In an accompanying documentary that the festival produced and posted online, Levit says that Bolcom described the concerto to him as “a gentle piece for non-gentle times.” There is a hint, there, of Bolcom’s proclivity for political commentary. He described the finale of his Trio for Horn, Violin and Piano, from 2017, as a “resolute march of resistance” in response to the 2016 presidential election. And as far back as that first piano concerto, written during the post-Watergate bicentennial of American independence, Bolcom wrote that it was one of “one of the bitterest pieces” he’d conceived so far.

But such steady disillusionment has not staggered Bolcom’s imagination. Whereas his first concerto ends in a parade of riotous, Ives-like quotations — a cynical pileup of putatively patriotic melodic sentiments — the second is less obvious in its moods. Its melancholy, though impossible to miss, is also left by some ebullient twists, all of which are well served by Levit and the Mahler Chamber Orchestra, conducted by Elim Chan.

This blend of delight and an almost pained, Romantic yearning likewise comes to the fore in another recent recording of Bolcom’s music — by the pianist Marc-André Hamelin, who first recorded “Twelve New Etudes” and has also released an album with the first piano concerto.

Hamelin’s new recording, “Bolcom: The Complete Rags,” is — truth in titling! — the only survey of this catalog that manages to sweep up a few stray syncopated pieces the composer has ventured this century. If it lacks just a touch of the rambunctious energy that Bolcom himself brought to rags like “Seabiscuits Rag,” as heard toward the end of “Heliotrope Bouquet,” Hamelin’s interpretations are a marvelous, moving account of this lushly complex music.

Bolcom’s ability to move between poles of emotion, in his rags and concertos, is part of the great charm of his music. When I asked him about the surprising appearance of an electric keyboard part in his Symphony No. 3, I described it as sometimes sounding like a parody of midcentury American modernism and at other points as reminiscent of fusion-era Miles Davis. He let out a belly laugh.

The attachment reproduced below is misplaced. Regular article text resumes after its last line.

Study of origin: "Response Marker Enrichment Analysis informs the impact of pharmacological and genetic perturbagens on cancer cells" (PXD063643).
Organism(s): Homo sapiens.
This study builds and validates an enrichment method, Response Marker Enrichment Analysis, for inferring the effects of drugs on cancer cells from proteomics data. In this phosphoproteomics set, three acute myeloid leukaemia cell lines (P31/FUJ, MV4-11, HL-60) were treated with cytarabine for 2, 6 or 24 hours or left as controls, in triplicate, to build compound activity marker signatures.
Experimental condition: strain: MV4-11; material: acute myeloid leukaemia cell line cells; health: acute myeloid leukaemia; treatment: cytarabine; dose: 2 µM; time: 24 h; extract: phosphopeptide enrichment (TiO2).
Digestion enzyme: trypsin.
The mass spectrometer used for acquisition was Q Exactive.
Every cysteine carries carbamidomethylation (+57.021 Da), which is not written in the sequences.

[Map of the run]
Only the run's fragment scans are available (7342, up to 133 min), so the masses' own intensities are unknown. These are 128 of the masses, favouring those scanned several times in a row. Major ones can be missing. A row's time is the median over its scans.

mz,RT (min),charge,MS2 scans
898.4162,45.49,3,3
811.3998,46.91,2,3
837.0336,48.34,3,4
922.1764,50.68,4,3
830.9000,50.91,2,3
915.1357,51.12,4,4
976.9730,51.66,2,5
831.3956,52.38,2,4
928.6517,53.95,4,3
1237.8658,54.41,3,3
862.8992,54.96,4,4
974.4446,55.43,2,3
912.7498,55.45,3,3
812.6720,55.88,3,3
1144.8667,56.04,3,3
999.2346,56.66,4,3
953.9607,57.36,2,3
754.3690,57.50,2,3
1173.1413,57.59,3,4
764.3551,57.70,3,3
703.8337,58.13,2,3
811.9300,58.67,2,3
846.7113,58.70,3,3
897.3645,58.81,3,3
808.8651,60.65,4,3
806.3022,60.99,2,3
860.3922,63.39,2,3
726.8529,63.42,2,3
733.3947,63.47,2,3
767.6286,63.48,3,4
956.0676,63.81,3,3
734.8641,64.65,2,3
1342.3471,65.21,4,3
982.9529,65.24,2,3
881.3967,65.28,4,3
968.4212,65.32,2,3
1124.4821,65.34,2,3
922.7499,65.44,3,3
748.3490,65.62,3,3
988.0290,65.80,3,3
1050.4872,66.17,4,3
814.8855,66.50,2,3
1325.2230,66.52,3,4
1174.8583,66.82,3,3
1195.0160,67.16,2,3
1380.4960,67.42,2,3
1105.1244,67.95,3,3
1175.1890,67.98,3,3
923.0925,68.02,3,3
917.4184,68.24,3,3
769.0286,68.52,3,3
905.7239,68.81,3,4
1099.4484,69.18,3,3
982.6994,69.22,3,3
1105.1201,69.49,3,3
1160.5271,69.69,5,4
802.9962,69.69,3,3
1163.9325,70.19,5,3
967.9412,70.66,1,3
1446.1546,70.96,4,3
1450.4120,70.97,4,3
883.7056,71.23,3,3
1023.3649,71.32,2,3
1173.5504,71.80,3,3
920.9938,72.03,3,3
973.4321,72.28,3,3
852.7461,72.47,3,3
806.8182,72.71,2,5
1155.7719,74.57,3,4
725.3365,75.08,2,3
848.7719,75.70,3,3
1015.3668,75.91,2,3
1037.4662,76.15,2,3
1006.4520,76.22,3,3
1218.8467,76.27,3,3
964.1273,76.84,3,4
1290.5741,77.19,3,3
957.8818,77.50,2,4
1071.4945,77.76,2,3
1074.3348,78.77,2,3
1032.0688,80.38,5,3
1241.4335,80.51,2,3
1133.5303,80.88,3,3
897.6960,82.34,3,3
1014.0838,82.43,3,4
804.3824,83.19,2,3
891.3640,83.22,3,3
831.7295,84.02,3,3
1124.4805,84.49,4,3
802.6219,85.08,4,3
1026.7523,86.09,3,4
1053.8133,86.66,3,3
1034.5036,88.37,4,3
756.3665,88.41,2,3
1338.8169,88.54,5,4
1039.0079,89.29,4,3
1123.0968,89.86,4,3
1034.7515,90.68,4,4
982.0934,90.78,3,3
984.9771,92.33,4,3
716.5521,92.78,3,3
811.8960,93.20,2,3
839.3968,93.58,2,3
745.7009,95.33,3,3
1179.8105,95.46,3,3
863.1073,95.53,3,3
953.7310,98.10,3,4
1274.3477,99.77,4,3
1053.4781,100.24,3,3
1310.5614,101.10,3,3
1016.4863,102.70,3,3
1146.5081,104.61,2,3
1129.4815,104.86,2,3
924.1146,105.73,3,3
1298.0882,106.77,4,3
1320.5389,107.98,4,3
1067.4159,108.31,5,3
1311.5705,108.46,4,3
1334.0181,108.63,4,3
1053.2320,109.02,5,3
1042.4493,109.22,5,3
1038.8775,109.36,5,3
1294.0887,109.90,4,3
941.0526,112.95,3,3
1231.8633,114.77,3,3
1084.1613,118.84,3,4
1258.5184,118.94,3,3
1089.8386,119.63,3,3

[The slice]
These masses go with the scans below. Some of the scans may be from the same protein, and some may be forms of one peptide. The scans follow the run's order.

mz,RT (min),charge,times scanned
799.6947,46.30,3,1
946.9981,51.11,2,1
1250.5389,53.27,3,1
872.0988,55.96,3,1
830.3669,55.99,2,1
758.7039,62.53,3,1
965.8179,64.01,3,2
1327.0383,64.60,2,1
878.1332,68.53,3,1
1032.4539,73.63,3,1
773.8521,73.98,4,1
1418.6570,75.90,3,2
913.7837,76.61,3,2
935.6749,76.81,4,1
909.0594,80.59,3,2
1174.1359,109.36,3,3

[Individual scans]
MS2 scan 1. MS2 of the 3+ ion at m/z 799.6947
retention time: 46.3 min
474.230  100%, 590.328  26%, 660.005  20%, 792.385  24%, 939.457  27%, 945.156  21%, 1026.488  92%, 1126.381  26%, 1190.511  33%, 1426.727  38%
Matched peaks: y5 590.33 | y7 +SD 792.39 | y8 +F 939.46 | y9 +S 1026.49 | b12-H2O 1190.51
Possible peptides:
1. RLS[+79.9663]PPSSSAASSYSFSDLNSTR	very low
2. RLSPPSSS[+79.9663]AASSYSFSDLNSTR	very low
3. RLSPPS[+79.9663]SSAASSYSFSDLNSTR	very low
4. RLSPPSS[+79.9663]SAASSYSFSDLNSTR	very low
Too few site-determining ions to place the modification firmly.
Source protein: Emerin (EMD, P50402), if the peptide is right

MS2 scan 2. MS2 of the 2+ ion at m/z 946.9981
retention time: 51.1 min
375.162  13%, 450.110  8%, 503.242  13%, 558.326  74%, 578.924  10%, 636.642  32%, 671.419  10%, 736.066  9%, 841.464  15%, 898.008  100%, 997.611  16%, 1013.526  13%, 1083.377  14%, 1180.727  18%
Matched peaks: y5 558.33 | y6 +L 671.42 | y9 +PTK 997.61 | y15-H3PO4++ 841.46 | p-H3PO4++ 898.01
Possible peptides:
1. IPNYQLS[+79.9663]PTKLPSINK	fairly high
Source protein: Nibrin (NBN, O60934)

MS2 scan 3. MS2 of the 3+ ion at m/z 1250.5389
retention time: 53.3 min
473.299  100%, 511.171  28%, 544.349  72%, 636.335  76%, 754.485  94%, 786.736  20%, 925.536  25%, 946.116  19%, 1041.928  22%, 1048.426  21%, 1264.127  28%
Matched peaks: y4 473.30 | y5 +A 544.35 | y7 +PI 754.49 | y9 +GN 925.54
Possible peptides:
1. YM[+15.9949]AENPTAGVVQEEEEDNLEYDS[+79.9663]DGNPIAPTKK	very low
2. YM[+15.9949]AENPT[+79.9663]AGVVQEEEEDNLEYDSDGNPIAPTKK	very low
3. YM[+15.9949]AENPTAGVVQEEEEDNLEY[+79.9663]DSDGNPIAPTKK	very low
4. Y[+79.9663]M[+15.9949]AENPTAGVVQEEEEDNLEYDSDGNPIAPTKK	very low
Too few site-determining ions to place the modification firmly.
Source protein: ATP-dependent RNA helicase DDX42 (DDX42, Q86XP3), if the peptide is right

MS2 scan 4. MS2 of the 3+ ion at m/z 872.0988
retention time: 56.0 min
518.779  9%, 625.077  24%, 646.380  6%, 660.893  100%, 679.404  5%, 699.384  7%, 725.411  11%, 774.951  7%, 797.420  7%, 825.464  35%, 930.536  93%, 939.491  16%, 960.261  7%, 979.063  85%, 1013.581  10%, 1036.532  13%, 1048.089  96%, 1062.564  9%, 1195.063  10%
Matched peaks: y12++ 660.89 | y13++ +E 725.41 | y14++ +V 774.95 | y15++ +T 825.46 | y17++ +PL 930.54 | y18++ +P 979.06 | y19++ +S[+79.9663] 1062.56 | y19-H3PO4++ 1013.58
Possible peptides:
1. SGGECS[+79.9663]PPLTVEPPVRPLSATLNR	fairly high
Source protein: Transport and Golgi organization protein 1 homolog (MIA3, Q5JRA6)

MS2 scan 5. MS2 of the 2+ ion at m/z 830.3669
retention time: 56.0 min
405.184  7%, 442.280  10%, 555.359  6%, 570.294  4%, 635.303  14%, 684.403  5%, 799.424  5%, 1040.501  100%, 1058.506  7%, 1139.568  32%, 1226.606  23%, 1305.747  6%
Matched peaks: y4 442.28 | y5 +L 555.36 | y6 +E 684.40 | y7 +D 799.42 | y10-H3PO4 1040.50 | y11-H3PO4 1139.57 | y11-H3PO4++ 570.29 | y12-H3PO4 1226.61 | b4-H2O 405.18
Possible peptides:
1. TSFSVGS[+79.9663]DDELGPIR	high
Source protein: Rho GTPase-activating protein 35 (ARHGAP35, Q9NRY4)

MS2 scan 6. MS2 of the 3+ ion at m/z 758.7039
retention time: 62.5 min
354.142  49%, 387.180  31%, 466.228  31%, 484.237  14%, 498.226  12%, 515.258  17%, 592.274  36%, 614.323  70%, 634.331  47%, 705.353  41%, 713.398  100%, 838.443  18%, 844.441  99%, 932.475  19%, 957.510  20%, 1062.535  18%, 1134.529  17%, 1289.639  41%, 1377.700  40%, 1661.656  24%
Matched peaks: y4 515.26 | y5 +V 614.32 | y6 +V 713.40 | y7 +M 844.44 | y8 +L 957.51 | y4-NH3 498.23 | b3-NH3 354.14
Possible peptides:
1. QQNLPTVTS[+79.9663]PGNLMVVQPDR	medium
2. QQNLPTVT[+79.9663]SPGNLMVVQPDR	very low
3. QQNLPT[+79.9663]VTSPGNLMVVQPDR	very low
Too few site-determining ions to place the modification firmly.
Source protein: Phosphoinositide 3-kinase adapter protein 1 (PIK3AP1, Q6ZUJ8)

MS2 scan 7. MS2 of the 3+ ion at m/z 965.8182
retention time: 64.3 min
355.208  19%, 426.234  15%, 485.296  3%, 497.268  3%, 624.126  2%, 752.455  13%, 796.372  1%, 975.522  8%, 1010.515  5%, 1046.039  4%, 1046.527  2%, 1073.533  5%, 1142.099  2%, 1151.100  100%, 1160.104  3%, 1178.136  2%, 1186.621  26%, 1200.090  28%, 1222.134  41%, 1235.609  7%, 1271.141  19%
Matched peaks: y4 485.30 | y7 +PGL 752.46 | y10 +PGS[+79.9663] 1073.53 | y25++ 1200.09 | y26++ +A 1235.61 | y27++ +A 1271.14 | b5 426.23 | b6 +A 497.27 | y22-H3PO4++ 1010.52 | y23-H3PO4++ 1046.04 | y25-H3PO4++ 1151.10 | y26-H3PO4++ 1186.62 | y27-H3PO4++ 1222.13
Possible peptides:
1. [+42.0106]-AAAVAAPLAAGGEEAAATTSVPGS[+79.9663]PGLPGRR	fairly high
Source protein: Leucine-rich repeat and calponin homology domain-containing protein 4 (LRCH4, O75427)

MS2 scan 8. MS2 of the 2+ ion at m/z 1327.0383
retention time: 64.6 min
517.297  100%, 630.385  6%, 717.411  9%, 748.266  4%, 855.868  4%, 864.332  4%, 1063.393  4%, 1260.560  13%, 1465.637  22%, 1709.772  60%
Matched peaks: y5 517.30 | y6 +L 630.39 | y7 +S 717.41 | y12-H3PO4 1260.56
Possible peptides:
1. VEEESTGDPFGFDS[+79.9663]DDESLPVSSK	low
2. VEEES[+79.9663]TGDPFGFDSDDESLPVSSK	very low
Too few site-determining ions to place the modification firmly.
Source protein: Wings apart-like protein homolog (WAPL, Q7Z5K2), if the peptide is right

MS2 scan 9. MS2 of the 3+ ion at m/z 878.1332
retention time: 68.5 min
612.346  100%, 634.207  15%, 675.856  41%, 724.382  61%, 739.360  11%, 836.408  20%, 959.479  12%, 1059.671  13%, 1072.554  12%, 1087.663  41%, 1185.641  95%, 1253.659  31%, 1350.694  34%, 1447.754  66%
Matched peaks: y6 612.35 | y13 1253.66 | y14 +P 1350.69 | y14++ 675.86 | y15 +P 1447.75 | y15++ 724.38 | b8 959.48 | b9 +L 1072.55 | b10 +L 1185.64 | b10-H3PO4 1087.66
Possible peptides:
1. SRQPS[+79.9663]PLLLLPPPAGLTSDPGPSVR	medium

“First of all: What’s not interesting to me is to make it all completely explicable,” he said. “It’s not explicable to me. I mean, I fly by the seat of my pants, musically.” And although he declined to be pinned down on any point of musical reference, he did admit, “Since the beginning, I’ve had love for the theater.”

That’s evident not only in his comic operas, such as “Lucrezia,” but also in the wild transitions embedded within his instrumental works. The new piano concerto, too, manages to surprise even as it is not interested merely in shock value.

For Levit, the concerto has “a great mastery of writing and level of seriousness and dedication to every little detail.” But for all that refinement, Levit said, it also shares a key trait with music of American artists like Esperanza Spalding, Fred Hersch and Frederic Rzewski — all of whom Levit cited as carrying a form of the colloquial spirit that is also present in Bolcom’s music .

“They never lost the connection to the people who would listen to the music,” Levit said. “This wire to the audience, the wire to the dimension in the hall, is really something which I find deeply inspiring.”